In addition to the posterolateral knee for which this award was based, Dr. LaPrade and his team have similar ongoing programs for the medial knee and MCL, anterior cruciate ligament, and posterior cruciate ligament.

For additional resources, see orthopedic research studies.

Novartis Pays $19.9 Million to Settle Elidel Off-Label Claims

The media spotlight is often a double-edged sword. No one knows this better than people who suffer from Elidel severe adverse events. And yet, gossip and rumor-mongering aside, the real story here is being overlooked according to Sean Burke of AttorneyOne.

As Bloomberg reported on October 30th, 2012, Novartis agreed to pay $19.9 million to the U.S. and Texas in settlement of claims it unlawfully marketed Elidel (case no. 06-3213, Pennsylvania Eastern District Court). Elidel was approved by the FDA in 2001 for the treatment of itchy, scaly, inflamed skin conditions such as eczema and atopic dermatitis. According to the lawsuit, Novartis required its sales representatives to induce doctors to prescribe Elidel in children younger than two years of age for uses not approved by the FDA.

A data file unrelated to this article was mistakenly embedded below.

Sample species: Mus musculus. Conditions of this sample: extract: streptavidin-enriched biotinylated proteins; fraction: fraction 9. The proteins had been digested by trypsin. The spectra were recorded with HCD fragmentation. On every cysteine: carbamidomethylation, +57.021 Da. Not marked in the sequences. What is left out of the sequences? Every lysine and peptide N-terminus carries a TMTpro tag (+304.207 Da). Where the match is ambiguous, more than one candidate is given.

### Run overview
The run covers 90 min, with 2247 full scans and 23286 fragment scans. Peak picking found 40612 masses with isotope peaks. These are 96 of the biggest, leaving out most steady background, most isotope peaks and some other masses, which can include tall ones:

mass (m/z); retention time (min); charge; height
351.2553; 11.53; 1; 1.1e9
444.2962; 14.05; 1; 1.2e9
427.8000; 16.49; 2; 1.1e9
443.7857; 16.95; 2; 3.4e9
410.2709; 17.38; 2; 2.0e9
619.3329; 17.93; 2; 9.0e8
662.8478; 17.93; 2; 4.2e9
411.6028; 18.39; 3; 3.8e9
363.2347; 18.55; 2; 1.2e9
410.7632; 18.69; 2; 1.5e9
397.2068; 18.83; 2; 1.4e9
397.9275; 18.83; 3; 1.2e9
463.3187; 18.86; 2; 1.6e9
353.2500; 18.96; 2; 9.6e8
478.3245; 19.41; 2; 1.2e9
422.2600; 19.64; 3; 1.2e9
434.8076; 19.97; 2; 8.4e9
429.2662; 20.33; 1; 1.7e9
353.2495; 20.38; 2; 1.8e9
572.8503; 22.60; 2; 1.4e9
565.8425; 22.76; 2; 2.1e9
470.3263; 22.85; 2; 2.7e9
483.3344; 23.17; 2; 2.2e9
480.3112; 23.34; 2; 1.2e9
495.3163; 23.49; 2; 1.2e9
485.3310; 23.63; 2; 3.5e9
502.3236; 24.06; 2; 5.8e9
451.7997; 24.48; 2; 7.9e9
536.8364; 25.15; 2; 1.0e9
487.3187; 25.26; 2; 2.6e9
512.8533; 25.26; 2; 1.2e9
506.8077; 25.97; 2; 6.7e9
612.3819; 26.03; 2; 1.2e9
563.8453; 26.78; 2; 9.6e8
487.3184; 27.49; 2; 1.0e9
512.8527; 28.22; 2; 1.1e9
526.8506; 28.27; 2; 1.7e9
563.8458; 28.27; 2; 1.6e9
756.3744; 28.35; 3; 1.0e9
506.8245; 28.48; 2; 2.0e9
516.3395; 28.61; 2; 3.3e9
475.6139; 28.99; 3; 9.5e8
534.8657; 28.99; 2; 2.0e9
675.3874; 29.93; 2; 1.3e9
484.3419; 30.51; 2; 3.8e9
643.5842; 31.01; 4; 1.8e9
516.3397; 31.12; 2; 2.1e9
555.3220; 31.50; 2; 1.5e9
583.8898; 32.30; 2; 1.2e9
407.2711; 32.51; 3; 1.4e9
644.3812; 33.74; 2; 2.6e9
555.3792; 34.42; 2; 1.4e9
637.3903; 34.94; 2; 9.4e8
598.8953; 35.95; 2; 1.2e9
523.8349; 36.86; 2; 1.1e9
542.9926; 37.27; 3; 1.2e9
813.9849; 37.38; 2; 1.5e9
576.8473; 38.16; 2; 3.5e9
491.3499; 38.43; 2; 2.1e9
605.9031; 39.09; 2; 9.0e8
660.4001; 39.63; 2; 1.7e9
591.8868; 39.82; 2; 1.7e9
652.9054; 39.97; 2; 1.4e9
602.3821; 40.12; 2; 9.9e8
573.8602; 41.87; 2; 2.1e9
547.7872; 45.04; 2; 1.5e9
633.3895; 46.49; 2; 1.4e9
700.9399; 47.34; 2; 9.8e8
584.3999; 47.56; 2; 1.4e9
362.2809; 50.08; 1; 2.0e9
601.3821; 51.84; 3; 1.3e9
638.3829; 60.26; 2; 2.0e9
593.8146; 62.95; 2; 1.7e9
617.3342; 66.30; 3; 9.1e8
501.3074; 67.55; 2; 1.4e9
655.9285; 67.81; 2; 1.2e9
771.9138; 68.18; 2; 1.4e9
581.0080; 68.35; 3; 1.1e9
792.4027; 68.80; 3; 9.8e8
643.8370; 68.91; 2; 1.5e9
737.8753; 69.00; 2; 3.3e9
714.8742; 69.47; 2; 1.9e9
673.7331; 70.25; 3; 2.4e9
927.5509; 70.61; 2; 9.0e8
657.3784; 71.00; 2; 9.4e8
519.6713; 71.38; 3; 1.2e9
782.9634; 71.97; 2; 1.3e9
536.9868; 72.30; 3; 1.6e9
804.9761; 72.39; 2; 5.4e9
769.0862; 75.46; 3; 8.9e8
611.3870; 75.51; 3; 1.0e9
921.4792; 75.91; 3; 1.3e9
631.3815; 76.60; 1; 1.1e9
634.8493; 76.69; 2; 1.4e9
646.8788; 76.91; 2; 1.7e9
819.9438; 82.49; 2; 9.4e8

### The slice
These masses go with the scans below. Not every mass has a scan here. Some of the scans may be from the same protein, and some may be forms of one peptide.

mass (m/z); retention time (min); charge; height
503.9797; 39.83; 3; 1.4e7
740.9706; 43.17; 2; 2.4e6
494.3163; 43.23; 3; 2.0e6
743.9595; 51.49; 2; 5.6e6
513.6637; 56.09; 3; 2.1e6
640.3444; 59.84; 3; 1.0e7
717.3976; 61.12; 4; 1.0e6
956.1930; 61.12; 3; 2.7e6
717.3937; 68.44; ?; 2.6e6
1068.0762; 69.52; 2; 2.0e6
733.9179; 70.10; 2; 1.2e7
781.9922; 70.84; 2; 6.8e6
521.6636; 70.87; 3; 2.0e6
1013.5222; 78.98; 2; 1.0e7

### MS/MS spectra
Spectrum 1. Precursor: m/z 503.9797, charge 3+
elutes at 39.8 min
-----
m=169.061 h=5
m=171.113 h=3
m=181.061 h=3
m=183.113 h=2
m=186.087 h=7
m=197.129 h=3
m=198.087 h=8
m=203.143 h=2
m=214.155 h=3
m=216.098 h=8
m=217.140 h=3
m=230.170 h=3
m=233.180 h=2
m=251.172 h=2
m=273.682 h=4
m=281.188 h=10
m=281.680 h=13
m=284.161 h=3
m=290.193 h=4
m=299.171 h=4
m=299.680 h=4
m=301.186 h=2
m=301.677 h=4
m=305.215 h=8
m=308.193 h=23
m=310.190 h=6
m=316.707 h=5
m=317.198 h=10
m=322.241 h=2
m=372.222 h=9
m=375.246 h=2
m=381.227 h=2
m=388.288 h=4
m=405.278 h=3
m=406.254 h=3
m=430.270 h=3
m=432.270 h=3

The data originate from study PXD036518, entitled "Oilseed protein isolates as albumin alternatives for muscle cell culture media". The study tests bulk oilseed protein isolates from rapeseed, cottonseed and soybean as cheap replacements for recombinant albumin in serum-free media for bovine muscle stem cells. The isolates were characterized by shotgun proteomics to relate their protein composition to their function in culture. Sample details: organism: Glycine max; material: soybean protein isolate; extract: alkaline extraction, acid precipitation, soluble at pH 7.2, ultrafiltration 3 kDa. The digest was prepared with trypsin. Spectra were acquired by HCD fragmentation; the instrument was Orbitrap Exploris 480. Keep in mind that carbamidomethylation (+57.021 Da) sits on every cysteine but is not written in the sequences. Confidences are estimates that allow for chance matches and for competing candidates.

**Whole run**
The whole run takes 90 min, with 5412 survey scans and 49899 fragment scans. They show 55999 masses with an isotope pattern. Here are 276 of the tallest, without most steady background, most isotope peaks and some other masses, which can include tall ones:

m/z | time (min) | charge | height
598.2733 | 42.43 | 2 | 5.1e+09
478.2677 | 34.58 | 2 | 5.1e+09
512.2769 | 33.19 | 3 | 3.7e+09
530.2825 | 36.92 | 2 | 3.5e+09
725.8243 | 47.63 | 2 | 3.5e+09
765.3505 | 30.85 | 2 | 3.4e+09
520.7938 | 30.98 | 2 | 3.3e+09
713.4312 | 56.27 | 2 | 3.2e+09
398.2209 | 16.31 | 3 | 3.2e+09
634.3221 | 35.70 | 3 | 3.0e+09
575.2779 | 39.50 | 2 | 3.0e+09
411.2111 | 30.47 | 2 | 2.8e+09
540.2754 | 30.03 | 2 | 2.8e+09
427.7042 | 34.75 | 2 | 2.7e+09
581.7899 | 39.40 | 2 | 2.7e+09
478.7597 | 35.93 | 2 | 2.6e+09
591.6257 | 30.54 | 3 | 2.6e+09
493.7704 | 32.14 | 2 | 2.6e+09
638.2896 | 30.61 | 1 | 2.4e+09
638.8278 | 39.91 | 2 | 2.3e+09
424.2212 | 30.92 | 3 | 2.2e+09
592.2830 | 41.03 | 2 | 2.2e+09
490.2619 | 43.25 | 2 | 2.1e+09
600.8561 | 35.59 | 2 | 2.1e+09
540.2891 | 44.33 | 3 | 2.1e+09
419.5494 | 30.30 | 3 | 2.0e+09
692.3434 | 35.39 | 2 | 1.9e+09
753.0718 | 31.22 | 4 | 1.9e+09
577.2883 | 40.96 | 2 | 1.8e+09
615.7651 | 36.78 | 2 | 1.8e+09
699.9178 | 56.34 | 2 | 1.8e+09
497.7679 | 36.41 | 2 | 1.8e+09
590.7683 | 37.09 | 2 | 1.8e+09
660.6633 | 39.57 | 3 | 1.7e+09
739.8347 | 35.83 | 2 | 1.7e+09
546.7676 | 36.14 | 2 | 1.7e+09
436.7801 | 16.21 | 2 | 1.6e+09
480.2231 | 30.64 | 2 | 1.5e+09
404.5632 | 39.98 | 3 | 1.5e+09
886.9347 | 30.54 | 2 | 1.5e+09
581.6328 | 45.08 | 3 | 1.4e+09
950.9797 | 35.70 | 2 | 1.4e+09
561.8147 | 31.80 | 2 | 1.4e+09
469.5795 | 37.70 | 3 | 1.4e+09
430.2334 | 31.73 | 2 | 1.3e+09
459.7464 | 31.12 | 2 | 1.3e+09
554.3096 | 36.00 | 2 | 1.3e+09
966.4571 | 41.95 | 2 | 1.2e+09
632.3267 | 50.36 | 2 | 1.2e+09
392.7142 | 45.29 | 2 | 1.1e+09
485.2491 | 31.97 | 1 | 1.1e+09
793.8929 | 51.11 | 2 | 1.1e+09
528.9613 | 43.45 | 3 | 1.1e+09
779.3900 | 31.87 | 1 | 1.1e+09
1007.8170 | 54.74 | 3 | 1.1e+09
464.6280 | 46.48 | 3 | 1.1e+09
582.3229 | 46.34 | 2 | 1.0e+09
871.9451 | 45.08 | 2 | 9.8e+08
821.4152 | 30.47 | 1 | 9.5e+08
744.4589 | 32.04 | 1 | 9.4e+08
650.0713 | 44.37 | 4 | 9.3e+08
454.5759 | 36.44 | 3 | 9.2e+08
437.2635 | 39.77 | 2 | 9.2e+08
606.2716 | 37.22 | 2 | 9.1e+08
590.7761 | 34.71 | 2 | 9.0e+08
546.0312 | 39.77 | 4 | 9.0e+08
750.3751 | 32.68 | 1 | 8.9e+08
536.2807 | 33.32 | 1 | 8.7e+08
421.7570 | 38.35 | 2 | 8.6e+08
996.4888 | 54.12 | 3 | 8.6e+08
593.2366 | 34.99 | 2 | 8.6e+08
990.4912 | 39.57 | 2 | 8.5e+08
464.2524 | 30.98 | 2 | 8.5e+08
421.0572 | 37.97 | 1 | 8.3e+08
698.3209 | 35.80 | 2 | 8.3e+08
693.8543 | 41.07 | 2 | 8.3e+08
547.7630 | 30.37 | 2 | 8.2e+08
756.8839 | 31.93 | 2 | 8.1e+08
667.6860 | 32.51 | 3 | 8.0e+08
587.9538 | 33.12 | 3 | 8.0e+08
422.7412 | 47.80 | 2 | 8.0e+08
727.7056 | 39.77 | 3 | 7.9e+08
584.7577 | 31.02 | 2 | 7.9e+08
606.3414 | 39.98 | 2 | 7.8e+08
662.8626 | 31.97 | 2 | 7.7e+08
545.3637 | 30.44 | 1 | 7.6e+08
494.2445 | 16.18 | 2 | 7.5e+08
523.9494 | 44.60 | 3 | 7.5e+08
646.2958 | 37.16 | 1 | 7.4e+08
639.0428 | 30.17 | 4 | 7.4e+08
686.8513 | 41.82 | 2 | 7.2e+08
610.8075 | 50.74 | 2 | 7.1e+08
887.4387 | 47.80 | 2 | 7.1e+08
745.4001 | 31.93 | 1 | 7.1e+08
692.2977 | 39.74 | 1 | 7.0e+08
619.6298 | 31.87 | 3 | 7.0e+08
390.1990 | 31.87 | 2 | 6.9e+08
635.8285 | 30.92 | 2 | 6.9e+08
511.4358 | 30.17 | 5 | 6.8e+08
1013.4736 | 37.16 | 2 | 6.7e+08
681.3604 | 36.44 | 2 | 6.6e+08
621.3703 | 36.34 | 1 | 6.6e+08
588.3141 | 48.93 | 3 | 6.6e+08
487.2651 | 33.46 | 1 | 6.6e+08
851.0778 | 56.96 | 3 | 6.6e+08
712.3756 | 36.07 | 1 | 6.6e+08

Plaintiff Donald R. Galmines, a former Novartis medical representative, alleges fraudulent schemes by Novartis to increase the market share of Elidel, by means of an aggressive campaign to promote Elidel for off-label use in children under the age of two and its systematic payment of kickbacks to physicians as financial incentive to induce them to prescribe Elidel for off-label use.